Railroad Retirement financial outlook remains strong
The Railroad Retirement Board is required by law to submit annual reports to Congress on the financial condition of the railroad retirement system and the railroad unemployment insurance system. These reports must also include recommendations for any financing changes which may be advisable in order to ensure the solvency of the systems. In June, the Board submitted its 2004 reports on the railroad retirement and unemployment insurance systems.
The following questions and answers summarize the findings of these reports.
1. What were the assets of the railroad retirement and railroad unemployment insurance systems last year?
As of September 30, 2003, total railroad retirement system assets, comprising assets managed by the National Railroad Retirement Investment Trust and the railroad retirement system accounts at the Treasury, equaled $24.2 billion. The Trust was established by the Railroad Retirement and Survivors' Improvement Act of 2001 to manage and invest railroad retirement assets. The balance of the railroad unemployment insurance system was $51.5 million at the end of the fiscal year.
2. What was the overall finding of the 2004 report on the financial condition of the railroad retirement system?
The 2004 report, which addressed railroad retirement financing during the next 25 years, was generally favorable, concluding that, barring a sudden, unanticipated, large decrease in railroad employment or substantial investment losses, the railroad retirement system will experience no cash-flow problems for at least 22 years. However, the 2004 report also indicated that the long-term stability of the system is still questionable. Under its current financing structure, actual levels of railroad employment and investment return over the coming years will largely determine whether corrective action is necessary.
3. What methods were used in forecasting the financial condition of the railroad retirement system?
The 2004 report projected the various components of income and outgo of the railroad retirement system under three employment assumptions, utilizing different patterns of changes and decreases in the railroad work force for the 25 calendar years 2004-2028. The projections of these components were combined and the investment income calculated to produce the projected balances in the railroad retirement accounts at the end of each projection year.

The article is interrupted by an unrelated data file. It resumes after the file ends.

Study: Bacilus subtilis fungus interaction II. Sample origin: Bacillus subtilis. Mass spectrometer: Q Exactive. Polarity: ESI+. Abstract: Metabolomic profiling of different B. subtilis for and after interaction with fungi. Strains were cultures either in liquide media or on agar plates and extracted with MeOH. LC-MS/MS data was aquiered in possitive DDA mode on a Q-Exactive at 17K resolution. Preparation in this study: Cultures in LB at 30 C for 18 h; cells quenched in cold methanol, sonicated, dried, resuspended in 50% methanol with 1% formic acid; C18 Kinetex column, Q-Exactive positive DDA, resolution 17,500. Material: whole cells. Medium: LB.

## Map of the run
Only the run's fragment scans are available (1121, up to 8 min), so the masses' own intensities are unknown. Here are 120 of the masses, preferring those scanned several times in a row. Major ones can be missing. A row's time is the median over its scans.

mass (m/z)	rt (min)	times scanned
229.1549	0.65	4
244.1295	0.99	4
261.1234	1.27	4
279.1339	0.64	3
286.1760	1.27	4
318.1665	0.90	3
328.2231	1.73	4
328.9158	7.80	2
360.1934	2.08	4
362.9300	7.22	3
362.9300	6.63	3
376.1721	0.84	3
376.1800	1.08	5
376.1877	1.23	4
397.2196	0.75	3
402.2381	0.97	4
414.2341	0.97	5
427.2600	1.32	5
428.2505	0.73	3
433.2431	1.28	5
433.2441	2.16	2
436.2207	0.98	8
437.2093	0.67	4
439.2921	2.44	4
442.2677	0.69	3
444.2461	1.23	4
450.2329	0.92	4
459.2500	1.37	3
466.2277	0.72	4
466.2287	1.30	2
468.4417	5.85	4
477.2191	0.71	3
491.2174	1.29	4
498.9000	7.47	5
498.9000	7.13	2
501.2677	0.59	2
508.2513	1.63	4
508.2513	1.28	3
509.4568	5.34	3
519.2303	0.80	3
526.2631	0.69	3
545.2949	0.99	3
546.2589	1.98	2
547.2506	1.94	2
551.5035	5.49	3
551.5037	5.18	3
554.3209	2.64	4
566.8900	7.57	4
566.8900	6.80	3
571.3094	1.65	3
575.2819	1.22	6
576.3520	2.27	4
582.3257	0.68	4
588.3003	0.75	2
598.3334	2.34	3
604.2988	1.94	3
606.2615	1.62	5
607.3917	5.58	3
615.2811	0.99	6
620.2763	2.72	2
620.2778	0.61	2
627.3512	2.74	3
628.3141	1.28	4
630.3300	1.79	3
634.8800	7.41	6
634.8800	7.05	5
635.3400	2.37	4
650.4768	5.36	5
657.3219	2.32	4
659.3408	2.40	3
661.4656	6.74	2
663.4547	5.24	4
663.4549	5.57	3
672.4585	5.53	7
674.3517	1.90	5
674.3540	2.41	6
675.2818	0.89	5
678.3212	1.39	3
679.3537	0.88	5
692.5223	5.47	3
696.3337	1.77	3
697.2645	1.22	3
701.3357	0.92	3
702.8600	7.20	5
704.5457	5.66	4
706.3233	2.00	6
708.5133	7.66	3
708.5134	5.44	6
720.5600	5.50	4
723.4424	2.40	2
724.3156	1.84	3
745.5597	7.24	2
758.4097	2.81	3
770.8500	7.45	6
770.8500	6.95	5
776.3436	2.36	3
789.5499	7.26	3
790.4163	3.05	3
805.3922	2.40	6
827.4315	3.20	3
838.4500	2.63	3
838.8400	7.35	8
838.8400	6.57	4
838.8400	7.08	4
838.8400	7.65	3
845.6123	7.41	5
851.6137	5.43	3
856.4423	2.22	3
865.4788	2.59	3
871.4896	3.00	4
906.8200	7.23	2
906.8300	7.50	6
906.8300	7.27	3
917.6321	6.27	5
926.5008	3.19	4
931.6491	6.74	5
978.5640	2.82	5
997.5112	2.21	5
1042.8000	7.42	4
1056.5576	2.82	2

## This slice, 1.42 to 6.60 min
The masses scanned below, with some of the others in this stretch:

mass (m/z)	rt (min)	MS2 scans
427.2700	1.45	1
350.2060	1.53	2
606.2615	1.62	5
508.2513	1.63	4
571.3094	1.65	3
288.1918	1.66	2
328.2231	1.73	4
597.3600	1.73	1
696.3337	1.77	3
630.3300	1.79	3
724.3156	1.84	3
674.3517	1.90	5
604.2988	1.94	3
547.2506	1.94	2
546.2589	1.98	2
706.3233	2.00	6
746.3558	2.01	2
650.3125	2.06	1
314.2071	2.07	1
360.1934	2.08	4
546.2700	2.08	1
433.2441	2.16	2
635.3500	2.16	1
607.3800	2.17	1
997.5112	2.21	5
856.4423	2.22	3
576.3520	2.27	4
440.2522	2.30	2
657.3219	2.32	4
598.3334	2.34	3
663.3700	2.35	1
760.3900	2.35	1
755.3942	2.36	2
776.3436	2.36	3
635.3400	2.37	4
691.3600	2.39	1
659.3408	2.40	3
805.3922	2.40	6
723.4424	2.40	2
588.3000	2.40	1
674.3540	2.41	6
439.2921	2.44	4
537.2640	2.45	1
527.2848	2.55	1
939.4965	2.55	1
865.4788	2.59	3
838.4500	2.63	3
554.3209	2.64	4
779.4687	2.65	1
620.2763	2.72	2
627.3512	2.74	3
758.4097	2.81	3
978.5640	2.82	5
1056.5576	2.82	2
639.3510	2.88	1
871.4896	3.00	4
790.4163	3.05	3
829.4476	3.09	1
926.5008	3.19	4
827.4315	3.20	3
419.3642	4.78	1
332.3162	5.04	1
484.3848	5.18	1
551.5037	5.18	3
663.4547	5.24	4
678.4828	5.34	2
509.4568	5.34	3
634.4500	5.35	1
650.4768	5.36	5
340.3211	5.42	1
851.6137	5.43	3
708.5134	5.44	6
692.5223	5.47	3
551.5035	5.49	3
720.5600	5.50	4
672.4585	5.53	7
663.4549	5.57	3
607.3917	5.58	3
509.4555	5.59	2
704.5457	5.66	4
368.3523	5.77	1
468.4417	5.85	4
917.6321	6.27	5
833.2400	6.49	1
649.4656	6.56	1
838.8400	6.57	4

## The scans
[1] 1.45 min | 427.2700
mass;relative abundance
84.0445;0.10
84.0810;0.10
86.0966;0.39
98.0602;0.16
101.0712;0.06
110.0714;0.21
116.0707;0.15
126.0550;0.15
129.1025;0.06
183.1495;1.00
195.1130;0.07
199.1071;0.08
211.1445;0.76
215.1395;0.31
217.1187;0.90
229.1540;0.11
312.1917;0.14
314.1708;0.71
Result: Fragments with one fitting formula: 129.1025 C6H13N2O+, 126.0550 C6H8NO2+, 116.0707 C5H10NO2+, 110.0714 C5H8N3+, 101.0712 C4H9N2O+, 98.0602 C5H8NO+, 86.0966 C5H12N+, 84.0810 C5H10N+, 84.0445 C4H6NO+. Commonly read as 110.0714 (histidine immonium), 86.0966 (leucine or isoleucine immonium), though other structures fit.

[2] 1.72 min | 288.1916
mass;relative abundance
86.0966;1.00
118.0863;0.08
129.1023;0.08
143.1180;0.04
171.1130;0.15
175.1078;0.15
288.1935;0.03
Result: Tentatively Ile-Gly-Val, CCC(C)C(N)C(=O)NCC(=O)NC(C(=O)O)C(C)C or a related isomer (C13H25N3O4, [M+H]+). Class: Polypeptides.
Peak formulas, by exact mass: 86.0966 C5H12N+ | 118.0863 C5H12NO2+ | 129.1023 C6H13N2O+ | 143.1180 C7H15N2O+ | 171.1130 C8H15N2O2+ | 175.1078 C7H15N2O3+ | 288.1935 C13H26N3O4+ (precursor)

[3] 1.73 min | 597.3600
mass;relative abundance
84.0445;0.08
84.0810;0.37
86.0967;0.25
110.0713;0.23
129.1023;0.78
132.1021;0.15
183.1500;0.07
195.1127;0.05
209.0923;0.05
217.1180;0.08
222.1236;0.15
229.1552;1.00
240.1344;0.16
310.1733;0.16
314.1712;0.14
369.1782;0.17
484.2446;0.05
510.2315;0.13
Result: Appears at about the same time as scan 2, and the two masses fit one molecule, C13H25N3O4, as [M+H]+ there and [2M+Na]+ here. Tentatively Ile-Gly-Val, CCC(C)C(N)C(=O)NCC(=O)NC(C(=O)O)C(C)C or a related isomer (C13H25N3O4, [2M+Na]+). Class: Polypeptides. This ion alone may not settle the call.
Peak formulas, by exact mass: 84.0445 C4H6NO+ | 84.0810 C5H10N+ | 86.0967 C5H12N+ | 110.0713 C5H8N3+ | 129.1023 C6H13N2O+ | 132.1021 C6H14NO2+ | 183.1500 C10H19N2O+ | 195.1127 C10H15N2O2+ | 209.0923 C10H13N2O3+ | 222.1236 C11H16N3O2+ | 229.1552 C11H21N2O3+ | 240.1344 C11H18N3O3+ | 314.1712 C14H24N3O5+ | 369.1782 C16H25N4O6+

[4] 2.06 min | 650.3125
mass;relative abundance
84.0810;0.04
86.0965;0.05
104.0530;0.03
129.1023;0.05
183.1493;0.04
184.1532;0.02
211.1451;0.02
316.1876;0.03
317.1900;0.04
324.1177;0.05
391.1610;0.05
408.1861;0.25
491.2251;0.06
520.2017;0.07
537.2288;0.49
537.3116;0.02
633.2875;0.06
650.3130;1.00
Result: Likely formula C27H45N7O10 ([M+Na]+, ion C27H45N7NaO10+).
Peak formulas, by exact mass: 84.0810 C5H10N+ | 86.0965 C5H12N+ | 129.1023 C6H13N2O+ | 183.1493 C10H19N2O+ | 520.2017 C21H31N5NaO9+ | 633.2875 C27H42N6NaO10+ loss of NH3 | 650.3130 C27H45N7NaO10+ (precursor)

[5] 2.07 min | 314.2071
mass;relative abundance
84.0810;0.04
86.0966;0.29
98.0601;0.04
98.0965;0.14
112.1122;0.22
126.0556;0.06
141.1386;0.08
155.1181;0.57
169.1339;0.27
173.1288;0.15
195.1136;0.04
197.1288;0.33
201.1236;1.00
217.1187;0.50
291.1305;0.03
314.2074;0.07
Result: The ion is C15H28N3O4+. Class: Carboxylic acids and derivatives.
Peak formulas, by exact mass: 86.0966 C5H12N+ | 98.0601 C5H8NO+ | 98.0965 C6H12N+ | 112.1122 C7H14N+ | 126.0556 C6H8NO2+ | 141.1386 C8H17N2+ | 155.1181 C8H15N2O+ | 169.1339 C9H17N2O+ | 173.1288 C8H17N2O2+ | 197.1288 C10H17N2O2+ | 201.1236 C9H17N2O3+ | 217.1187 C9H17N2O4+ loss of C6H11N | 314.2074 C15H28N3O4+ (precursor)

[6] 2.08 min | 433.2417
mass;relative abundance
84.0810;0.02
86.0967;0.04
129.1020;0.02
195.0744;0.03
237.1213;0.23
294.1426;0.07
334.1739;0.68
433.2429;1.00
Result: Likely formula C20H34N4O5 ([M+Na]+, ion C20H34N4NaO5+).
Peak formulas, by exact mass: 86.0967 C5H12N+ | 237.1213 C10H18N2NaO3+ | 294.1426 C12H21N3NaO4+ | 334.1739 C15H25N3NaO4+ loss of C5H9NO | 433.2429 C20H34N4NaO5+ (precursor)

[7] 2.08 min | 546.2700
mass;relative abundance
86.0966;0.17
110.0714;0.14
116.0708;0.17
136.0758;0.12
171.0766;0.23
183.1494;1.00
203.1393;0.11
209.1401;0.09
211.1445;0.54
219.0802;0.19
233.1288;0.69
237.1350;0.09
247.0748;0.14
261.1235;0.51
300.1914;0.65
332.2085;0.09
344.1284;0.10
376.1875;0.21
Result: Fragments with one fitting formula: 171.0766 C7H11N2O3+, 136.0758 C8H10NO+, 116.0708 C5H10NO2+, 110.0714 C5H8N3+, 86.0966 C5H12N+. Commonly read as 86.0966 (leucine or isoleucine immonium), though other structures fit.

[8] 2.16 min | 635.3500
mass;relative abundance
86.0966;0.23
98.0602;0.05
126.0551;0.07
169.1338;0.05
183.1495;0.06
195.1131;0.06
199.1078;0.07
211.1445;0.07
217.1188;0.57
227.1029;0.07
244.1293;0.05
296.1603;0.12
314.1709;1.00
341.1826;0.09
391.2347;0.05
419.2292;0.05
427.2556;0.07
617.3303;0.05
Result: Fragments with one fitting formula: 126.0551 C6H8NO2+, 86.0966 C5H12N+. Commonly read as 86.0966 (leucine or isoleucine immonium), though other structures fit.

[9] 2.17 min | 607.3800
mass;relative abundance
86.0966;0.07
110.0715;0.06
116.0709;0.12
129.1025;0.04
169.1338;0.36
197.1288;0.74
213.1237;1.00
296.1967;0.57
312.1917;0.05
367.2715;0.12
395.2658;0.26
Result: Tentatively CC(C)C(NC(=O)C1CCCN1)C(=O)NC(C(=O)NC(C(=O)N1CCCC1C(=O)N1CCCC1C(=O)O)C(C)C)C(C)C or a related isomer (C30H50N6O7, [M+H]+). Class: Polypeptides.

Projecting income and outgo under optimistic, moderate and pessimistic employment assumptions, the 2004 report indicated no cash-flow problems occur throughout the 25-year projection period under the optimistic and moderate assumptions. Cash-flow problems arise only under the pessimistic assumption, and not until 2026.
4. How do the results of the 2004 report compare with those of the 2003 report?
The projected account balances are higher due primarily to the actual investment return of approximately 22.6 percent significantly exceeding the expected investment return of 6 percent in calendar year 2003. Projected benefit amounts are slightly lower due in part to the lower assumed cost-of-living increases in 2004 and 2005 in this year's report. Projected payroll tax income differs primarily due to projected decreases in tax rates resulting from higher account balances.
5. Did the 2004 report on the railroad retirement system recommend any financing changes?
The report did not recommend any railroad retirement financing changes. The payroll tax adjustment mechanism provided by the 2001 legislation will automatically increase or decrease tax rates in response to changes in fund balance. Even under a pessimistic employment assumption, this mechanism is expected to prevent cash-flow problems for at least 22 years.
6. What were the findings of the 2004 report on the financial condition of the railroad unemployment insurance system?
The Board's 2004 railroad unemployment insurance financial report was also generally favorable. Even as maximum benefit rates increase 35 percent (from $55 to $74) from 2003 to 2014, experience-based contribution rates are expected to maintain the unemployment insurance system's solvency.
Unemployment levels are the single most significant factor affecting the financial status of the railroad unemployment insurance system. However, the system's experience-rating provisions, which adjust contribution rates for changing benefit levels, and its surcharge trigger for maintaining a minimum balance help to ensure financial stability in the advent of adverse economic conditions.
Under experience-rating provisions, each employer's contribution rate is determined by the Railroad Retirement Board on the basis of benefit payments made to the railroad's employees. The report predicted that, even under the most pessimistic assumption, the average employer contribution rate remains well below the maximum throughout the projection period.
The report also predicted that the 1.5 percent surcharge that is in effect in calendar year 2004 would remain at 1.5 percent in calendar years 2005-2006. A 1.5 percent surcharge is also probable in calendar year 2007.
7. What methods were used to evaluate the financial condition of the railroad unemployment insurance system?
The economic and employment assumptions used in the unemployment insurance report corresponded to those used in the report on the retirement system. Projections were made for various components of income and outgo under each of three employment assumptions, but for the period 2004-2014, rather than a 25-year period.
8. Did the 2004 report on the railroad unemployment insurance system recommend any financing changes to the system?
No financing changes were recommended at this time by the report.
© 2004 Brotherhood of Locomotive Engineers and Trainmen